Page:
Captain's Log, Star-date: Summer Solstice 2008

And here we are again, you and I, basking in the glorious brightness of June & July, although this year the Summer is shaping up kind of weird for me, and even the notion of that "me" has been called into question by some recent events. 

To celebrate Summer Solstice and maybe have some fun, the Lama ate more Mexican Mushrooms (pictured above) than he should, and was taken on a journey through stupidity, arrogance, pissed-off insectile aliens, hungry guinea pigs, and a deeply moving football game. A detailed trip report, in fact a very detailed one, can be found here.

One thing not covered in that report is the music selections played. I hadn't really prepared a playlist, but started with some early GRATEFUL DEAD, then moved on to British 70s folk via the obscure CAIR PARAVEL LP, which is fairly light stuff but worked well. Next came the private press album by HILSS-LABLANC, whose Tim Hardin-inspired thoughtfulness turned out to have a surprising mantra-like quality in my illuminated state. On the other hand, the new (as in 2008) album by psychedelic ambient masters ENTHEOGENIC kind of jarred with the earthy mood I had established, and so did (oddly enough) the "Pastoral Symphony" by BEETHOVEN

Instrumental music didn't sound right to me, a topic that Aldous Huxley also reflected upon in "Doors Of Perception", where on mescaline he felt that "voices are like a bridge back to the human world". 

After some deliberation I pulled WILCOX-SULLIVAN-WILCOX from the shelf and found it to have exactly the kind of reflective, balanced mood I was looking for. Relatively Clean Rivers would have worked just as well, but I noticed during the experience that anything too familiar left the mushroom spirits cold. Some lessons learned for the next time, if there is one.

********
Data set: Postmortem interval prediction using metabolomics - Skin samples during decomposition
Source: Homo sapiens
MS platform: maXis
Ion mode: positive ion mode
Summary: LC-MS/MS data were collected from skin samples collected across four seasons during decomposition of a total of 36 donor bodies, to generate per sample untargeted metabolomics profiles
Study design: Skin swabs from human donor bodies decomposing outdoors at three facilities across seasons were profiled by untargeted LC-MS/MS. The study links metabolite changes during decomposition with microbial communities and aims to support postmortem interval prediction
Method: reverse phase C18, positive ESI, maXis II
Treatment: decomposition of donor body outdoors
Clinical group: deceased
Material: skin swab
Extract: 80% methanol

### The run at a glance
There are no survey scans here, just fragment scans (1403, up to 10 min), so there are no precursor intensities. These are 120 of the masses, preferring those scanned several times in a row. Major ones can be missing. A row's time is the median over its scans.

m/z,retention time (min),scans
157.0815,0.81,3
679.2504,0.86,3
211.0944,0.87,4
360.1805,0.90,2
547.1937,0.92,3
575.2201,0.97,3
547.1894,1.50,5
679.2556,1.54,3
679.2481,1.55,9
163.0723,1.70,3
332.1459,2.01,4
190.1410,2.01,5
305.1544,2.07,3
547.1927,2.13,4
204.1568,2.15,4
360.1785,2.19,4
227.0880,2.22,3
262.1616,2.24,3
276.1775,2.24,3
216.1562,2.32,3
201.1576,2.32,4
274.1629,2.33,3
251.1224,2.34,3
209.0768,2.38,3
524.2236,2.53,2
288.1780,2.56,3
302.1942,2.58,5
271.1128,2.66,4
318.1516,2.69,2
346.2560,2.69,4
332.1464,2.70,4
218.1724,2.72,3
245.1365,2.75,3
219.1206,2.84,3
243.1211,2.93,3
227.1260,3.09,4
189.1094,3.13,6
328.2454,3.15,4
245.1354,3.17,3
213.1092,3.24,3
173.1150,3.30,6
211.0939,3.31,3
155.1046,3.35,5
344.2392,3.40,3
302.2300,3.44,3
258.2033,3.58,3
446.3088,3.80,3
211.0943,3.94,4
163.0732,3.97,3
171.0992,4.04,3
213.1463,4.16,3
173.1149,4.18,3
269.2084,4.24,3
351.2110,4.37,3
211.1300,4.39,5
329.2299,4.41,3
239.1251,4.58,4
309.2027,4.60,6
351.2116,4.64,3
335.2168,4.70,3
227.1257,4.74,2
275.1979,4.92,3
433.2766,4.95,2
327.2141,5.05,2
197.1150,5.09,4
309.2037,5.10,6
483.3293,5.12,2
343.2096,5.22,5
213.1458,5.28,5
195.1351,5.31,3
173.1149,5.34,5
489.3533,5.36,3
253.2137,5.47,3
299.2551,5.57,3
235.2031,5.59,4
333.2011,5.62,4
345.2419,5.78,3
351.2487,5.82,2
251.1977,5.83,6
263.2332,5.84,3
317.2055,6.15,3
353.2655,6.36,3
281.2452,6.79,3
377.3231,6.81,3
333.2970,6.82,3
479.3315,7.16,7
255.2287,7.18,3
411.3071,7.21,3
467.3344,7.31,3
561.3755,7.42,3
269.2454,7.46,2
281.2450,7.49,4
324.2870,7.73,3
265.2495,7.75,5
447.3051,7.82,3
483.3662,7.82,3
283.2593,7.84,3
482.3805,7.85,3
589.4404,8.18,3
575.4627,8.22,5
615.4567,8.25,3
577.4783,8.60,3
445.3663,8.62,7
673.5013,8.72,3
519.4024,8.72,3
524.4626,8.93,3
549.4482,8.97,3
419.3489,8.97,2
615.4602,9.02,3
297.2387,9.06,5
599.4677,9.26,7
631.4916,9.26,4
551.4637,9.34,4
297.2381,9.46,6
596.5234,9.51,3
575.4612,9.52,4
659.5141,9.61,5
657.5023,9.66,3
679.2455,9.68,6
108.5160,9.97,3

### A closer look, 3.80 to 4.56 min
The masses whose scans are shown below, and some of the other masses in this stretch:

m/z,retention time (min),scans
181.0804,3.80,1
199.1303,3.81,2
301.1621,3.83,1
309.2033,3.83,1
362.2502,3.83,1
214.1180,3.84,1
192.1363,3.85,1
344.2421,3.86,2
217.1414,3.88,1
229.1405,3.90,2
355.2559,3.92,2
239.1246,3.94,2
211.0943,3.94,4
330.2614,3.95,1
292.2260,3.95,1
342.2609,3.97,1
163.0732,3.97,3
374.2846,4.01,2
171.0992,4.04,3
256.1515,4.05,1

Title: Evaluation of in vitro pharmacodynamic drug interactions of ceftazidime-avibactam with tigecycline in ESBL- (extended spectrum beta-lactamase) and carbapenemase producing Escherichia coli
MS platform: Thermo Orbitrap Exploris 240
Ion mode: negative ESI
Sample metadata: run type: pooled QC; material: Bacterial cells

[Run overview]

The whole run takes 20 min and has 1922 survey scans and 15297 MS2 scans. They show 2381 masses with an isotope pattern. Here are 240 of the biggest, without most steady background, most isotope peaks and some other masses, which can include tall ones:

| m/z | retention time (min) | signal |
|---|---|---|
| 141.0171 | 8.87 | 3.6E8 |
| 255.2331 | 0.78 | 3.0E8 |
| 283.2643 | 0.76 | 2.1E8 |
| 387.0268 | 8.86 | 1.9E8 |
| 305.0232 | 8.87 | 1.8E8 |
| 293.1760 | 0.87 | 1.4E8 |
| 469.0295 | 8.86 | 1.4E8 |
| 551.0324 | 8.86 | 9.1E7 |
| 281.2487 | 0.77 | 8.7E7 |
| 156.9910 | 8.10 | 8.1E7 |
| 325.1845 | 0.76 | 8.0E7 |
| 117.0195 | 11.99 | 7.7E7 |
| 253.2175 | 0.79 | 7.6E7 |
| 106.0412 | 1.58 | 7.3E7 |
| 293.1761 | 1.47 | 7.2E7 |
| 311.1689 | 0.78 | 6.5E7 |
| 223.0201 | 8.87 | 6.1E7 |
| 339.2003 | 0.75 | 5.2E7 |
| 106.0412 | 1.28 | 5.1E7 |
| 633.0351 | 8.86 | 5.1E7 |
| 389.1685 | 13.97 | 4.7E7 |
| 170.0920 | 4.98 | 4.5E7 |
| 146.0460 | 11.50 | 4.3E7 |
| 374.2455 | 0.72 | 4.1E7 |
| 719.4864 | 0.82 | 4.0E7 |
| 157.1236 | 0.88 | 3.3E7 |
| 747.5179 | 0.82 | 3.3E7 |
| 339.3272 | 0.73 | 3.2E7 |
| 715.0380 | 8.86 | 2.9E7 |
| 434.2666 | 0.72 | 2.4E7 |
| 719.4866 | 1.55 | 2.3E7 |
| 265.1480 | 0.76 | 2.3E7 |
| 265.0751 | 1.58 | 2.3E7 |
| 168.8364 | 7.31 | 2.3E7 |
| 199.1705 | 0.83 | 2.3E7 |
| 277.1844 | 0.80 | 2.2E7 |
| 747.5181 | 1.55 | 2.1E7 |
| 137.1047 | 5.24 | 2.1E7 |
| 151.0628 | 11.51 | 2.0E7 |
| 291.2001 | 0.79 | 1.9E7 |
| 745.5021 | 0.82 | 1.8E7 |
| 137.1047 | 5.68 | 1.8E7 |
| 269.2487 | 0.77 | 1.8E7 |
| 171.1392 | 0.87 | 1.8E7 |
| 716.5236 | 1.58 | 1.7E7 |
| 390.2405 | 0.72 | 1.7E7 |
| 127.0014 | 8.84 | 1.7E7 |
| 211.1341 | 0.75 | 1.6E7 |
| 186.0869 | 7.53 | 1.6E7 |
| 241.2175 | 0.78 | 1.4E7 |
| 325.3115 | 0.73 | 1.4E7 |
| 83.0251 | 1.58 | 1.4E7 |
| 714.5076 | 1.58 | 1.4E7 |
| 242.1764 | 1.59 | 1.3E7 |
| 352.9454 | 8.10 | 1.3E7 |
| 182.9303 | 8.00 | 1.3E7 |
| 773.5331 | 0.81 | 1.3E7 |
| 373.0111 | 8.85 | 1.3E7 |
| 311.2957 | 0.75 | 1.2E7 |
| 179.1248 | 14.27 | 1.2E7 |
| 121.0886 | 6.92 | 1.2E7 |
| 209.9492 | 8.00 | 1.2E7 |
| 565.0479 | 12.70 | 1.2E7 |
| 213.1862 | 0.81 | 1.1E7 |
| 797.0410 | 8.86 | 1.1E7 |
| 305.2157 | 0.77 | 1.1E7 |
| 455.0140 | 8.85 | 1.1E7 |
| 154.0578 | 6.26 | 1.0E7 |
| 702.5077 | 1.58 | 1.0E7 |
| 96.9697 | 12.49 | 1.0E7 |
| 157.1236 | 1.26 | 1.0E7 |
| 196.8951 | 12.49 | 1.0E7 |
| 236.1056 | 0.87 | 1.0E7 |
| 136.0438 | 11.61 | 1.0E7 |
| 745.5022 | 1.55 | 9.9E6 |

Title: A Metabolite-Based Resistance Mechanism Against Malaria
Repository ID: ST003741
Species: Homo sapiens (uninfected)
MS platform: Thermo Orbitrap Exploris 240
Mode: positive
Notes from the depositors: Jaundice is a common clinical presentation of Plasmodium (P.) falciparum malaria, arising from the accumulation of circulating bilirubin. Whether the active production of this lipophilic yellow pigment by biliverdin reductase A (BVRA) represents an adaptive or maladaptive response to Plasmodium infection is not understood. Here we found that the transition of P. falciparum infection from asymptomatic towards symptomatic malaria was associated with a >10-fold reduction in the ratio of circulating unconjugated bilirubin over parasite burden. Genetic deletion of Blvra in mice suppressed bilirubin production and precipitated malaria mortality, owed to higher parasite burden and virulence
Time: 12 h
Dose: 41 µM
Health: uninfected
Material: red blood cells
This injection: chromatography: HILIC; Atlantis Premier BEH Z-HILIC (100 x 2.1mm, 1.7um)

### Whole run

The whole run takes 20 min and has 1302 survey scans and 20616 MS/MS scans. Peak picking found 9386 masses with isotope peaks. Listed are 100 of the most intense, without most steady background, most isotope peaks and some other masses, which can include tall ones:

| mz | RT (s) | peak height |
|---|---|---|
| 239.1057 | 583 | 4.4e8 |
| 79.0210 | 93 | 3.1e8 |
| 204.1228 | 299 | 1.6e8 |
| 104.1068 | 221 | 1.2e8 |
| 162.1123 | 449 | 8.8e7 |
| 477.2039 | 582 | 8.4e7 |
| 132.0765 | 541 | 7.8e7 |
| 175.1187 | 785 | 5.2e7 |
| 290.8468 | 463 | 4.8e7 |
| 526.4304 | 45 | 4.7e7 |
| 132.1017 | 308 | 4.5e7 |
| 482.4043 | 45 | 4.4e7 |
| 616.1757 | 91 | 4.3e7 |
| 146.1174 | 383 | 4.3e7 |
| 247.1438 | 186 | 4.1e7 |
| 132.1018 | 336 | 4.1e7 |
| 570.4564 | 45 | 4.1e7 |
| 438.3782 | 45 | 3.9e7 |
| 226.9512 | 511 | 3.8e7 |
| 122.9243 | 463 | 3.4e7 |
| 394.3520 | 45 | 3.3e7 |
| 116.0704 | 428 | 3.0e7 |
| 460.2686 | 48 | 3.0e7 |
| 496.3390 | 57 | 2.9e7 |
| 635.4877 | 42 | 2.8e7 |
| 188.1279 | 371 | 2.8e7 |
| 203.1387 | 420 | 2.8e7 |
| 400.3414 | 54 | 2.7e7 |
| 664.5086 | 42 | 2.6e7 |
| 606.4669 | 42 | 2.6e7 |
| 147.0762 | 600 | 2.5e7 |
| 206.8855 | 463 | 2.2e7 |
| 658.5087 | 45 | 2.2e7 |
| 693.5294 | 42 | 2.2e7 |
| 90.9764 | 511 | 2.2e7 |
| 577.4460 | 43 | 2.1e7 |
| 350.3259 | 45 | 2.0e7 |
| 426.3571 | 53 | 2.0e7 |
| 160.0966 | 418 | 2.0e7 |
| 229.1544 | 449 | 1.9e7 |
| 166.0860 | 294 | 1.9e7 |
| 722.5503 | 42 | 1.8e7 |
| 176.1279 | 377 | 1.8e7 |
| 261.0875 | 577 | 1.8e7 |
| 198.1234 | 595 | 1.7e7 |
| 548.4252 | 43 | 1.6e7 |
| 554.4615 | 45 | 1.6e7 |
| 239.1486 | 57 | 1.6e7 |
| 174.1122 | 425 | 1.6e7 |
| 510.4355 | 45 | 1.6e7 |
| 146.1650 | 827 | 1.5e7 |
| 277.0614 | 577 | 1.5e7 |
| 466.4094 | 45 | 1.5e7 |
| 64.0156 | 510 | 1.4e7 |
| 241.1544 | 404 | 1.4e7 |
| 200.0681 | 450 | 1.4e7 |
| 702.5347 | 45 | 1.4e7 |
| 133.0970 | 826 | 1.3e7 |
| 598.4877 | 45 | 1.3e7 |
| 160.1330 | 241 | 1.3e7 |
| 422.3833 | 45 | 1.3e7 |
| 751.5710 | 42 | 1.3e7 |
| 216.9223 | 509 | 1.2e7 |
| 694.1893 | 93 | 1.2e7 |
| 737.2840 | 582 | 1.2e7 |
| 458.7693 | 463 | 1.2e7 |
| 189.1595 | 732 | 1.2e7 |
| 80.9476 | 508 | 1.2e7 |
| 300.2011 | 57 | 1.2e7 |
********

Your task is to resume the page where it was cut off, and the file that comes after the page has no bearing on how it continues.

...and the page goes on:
Wilcox-Sullivan-Wilcox -- great cover, terrific music

Back on Planet Earth, a couple of new reissues have been registered, including a very high-priced repro of the rare album by PAVLO V, a pretty good mid-70s singer-songwriter thing with a late-night New York City feel.  My old internet aquintance JOSEPH PUSEY sees a posthumous reissue of his album, which could be described as a less free form Incredible String Band. Joseph Pusey was one of the first interviews I ever did, read it here. In a somewhat similar style, I spotted a Korean CD reissue of the sole album from Oregon hippie-folkies TREE PEOPLE, although it may have been out a while. This album is above average for the style, and should appeal to fans of things like Modality Stew or Peter Stark. I actually picked up an orig of Tree People, along with KICKLAND & JOHNSON, but both had to be returned to the seller due to over-grading. The latter LP has seen some praise as a CSN type album, although personally I found it a bit lightweight and generic. 

One 70s folk LP that was clearly better than I had expected was "Shorelines" from JOHN PALMER, due out soon as a legit reissue. Basically it's like all those high-priced loner/downer folk albums currently in vogue, excecpt that it's got a full band backing on several tracks, and even some ripping fuzz leads. Certainly a welcome change of pace in a field that's become seriously over-crowded and overrated in recent years. John Palmer has more recordings and songs, and may release a new album down the line, he recently told me.

I bought a load of odd records as usual, including a couple of scarce titles for my LSD Documentary website. The Quest continues! Hey, any of you fine people have the late 1970s field recording LP "SOUL VINE SHAMAN"? Will pay cash or offer ethnobotanical samples in trade. 

Um, that's about all for now. On the right is the first half of a Shindig magazine column I recently wrote; part II of it will be posted here down the line. 


SACRED MONOLITHS OF 1970s UK FOLK
Part I